Friday, 28 October 2011

Marine Rubbish - This Is What Can Happen

A grey seal pup similar to the one caught in this incident.

The last few days have seen the Isle of May in the news but not for a good reason. A very young seal pup born on Pilgrims Haven decided to do a bit of investigation of a structure that it found on the beach. Unfortunately itwas a creel (used for catching lobsters) washed up on the beach after the last lot of stormy weather. It crawled in through a hole but then found it couldn't get out. Its mother stayed by its side all this time but it seems that though the pup was later seen out of the creel it didn't survive the experience and was dead on the beach a short time later. All this drama was captured on the live web cams that are linked from the beach to the Scottish Seabird Centre in North Berwick . Footage of the trapped seal was released as a press release to highlight the dangers to wildlife caused by rubbish washing up on the beach. The links to the BBC and STV television websites are below.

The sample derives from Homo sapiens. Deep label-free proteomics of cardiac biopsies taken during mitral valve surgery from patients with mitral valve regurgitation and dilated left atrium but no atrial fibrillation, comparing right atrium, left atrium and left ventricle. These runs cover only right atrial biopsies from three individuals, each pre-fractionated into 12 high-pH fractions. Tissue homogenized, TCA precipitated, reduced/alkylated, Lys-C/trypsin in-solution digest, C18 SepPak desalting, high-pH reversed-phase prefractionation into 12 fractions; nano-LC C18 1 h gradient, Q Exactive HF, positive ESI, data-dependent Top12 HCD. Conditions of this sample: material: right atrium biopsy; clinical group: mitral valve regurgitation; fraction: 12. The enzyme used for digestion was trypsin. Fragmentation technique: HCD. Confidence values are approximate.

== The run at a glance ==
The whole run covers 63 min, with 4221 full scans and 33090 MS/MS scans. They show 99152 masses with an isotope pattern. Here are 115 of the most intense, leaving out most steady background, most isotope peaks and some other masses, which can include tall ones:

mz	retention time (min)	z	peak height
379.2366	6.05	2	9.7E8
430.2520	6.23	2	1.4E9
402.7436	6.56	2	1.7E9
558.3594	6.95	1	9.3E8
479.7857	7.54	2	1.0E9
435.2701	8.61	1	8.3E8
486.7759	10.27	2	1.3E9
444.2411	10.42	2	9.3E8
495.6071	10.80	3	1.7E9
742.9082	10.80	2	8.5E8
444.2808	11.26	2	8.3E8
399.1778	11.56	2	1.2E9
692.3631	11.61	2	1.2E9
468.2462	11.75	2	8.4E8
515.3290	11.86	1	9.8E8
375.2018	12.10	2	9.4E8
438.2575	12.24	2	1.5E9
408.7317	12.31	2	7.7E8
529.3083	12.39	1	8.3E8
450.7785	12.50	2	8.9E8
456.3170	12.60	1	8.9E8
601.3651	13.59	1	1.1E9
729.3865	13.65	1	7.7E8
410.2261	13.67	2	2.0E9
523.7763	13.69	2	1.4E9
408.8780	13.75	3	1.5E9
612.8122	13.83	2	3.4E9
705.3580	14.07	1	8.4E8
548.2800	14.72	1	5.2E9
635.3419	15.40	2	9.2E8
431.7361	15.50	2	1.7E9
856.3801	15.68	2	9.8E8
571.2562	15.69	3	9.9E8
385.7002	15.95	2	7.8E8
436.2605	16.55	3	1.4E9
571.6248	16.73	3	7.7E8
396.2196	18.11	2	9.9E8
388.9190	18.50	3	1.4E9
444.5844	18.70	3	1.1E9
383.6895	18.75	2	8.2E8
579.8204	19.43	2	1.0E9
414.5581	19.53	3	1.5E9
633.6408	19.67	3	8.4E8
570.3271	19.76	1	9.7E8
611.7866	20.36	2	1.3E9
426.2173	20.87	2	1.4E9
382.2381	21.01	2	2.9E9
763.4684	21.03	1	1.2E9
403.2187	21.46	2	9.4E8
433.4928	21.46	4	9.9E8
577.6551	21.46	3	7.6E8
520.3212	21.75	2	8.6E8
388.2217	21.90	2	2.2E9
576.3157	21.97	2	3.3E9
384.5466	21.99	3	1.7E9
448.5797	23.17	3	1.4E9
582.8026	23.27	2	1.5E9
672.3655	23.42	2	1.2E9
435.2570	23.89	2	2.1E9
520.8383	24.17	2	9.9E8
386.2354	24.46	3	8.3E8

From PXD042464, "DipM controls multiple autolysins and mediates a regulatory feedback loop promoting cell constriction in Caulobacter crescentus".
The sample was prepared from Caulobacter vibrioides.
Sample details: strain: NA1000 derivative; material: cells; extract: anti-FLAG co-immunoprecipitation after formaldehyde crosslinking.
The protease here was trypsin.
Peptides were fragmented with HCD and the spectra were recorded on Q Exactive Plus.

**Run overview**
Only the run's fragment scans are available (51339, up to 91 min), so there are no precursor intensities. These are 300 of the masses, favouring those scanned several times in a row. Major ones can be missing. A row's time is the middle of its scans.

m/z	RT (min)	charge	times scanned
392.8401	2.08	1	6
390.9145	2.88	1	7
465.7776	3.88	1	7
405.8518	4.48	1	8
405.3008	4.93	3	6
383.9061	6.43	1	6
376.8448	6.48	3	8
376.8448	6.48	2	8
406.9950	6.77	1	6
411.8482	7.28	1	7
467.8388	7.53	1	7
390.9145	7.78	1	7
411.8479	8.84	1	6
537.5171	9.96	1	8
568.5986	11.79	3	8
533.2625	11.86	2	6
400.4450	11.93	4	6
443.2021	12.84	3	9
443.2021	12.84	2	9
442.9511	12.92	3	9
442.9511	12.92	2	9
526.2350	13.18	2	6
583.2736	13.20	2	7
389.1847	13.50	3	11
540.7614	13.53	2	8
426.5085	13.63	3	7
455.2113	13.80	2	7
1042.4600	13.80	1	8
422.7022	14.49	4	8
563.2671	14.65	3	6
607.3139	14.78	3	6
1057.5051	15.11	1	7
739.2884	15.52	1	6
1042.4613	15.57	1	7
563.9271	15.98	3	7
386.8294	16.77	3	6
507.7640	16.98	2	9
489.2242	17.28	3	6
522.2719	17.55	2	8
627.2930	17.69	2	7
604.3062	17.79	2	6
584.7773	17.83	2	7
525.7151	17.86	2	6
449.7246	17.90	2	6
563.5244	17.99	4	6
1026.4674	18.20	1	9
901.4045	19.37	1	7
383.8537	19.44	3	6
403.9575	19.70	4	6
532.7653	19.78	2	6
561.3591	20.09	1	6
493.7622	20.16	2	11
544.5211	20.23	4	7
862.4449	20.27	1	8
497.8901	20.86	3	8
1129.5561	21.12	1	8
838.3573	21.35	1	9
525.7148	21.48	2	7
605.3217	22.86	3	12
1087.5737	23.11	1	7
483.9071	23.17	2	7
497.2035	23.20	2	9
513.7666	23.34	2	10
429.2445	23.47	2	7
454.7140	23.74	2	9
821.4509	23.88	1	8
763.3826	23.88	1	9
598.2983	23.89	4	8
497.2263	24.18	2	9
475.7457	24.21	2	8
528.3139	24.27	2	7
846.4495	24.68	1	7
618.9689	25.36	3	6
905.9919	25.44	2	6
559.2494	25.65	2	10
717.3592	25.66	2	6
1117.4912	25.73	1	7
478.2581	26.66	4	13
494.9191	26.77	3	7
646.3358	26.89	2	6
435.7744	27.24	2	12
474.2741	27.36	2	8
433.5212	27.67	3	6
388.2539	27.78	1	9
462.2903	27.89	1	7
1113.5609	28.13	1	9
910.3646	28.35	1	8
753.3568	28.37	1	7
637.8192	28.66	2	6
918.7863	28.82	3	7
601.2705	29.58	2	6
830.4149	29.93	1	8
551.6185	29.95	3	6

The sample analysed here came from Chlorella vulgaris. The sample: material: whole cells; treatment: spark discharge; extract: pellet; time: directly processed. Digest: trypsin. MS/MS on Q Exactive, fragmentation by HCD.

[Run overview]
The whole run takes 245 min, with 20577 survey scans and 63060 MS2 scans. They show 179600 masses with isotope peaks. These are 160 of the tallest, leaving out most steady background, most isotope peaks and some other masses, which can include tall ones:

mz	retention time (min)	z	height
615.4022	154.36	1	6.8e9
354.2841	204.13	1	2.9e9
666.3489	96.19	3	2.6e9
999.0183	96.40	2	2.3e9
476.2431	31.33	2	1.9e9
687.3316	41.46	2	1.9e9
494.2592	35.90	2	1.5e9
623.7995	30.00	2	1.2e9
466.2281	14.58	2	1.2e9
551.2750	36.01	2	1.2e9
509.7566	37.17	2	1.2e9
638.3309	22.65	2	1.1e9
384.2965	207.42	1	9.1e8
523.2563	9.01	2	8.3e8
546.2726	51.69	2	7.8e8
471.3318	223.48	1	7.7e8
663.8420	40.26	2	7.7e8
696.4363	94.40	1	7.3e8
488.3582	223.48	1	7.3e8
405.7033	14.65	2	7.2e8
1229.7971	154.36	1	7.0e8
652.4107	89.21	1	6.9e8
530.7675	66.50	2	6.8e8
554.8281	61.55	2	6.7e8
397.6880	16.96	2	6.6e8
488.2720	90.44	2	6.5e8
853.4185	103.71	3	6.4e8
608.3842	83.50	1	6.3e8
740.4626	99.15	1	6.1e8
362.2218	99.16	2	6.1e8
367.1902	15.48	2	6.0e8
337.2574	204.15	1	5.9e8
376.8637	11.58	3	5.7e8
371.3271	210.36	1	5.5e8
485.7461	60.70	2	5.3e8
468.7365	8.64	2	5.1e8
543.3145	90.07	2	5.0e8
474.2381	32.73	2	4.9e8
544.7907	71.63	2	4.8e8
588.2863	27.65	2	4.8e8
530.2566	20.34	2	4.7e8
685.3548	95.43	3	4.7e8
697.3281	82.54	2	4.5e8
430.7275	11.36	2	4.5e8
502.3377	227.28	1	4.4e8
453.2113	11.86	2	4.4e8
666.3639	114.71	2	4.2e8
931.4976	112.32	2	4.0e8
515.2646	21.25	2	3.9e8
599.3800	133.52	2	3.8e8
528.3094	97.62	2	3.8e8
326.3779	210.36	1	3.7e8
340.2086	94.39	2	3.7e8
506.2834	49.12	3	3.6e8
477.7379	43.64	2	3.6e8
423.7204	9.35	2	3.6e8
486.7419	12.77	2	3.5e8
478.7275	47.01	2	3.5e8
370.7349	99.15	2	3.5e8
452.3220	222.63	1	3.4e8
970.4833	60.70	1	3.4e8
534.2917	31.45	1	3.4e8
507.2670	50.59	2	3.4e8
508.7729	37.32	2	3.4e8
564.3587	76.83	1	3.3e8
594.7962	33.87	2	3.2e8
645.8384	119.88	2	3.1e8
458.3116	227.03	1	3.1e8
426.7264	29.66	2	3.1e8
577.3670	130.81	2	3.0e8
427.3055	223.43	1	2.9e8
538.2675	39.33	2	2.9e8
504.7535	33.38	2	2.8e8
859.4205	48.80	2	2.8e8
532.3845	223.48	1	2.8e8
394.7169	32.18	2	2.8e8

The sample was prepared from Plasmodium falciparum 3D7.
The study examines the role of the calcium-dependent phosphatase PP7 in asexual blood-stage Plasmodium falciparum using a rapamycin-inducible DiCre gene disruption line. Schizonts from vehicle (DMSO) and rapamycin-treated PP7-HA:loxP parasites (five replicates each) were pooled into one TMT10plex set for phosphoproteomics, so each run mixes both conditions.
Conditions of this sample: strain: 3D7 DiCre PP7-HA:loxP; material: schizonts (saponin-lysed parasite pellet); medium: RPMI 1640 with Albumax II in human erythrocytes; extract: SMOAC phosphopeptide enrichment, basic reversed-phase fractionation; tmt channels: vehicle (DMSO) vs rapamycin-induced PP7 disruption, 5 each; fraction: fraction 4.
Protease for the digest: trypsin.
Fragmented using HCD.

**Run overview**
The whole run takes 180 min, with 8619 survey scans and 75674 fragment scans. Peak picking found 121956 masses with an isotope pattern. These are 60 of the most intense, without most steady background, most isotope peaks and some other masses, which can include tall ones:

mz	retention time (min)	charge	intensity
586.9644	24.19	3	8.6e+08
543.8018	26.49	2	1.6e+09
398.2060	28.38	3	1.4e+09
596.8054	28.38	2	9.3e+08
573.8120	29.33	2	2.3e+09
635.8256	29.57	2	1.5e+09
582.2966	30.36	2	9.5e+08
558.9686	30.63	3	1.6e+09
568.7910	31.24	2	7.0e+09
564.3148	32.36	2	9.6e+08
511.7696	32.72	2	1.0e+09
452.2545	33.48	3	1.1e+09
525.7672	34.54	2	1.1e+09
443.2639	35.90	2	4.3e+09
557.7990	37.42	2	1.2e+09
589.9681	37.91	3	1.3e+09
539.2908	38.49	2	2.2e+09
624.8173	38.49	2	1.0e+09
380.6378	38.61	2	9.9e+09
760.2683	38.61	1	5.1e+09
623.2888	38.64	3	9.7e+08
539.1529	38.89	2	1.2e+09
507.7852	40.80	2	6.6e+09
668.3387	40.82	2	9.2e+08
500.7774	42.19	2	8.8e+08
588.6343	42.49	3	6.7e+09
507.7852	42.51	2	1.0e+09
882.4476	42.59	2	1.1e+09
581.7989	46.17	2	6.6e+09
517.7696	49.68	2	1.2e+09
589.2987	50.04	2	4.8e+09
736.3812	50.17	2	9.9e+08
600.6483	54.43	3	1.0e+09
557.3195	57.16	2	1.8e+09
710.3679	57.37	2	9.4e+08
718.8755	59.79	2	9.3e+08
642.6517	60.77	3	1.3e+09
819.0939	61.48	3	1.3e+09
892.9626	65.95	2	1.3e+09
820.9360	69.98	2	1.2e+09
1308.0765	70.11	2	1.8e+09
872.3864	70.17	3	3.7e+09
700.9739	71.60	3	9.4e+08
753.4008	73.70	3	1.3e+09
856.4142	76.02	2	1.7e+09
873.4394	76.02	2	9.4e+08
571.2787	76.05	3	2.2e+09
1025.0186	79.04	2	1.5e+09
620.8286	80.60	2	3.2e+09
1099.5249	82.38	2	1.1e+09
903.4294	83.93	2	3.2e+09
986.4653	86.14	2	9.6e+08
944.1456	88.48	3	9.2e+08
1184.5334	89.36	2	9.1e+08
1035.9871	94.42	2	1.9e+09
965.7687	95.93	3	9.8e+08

We clean Pilgrims Haven regularly of rubbish (see blog posting Tues 27 Sept) including removing at least 10 creels this season, the last time shortly before we left the island for the season. It is therefore very dispiriting to see more rubbish being washed up and causing this problem.

Watch the seals on Pilgrims Haven through the Scottish Seabird Centre webcam:

Wednesday, 19 October 2011

Close Down

Many apologies for the rather abrupt ceasation of blog updates but the end of our island season came a bit quicker than we expected. I ended up coming off the island in a bit of a rush and in the roughest weather I have yet experienced leaving Jeremy to hold the fort. But then Jeremy's computer went down with a nasty virus and to allow him to finsh his report he had to come off as well. So we have partially closed down the island for the winter leaving it to the seals, mice and rabbits but it is not completely abandoned as the Lowlight is still manned by the bird observatory monitoring the bird migration and next week the hard-core seal team from Sea Mammel Research Unit ( head out to the island for their 6 week stay.

And I will be heading out for short stays through the winter, just a night or two every so often to complete the final close down in December and make sure everything is OK. I will post the occassion blog posting about these visits but from now onwards there won't be any regular postings until March when we start the process of opening up the island again ready for visitors at the start of April.

But thank you very much for reading the blog over the season and I hope that you will join us for next season in our journey of finding out more about this special island.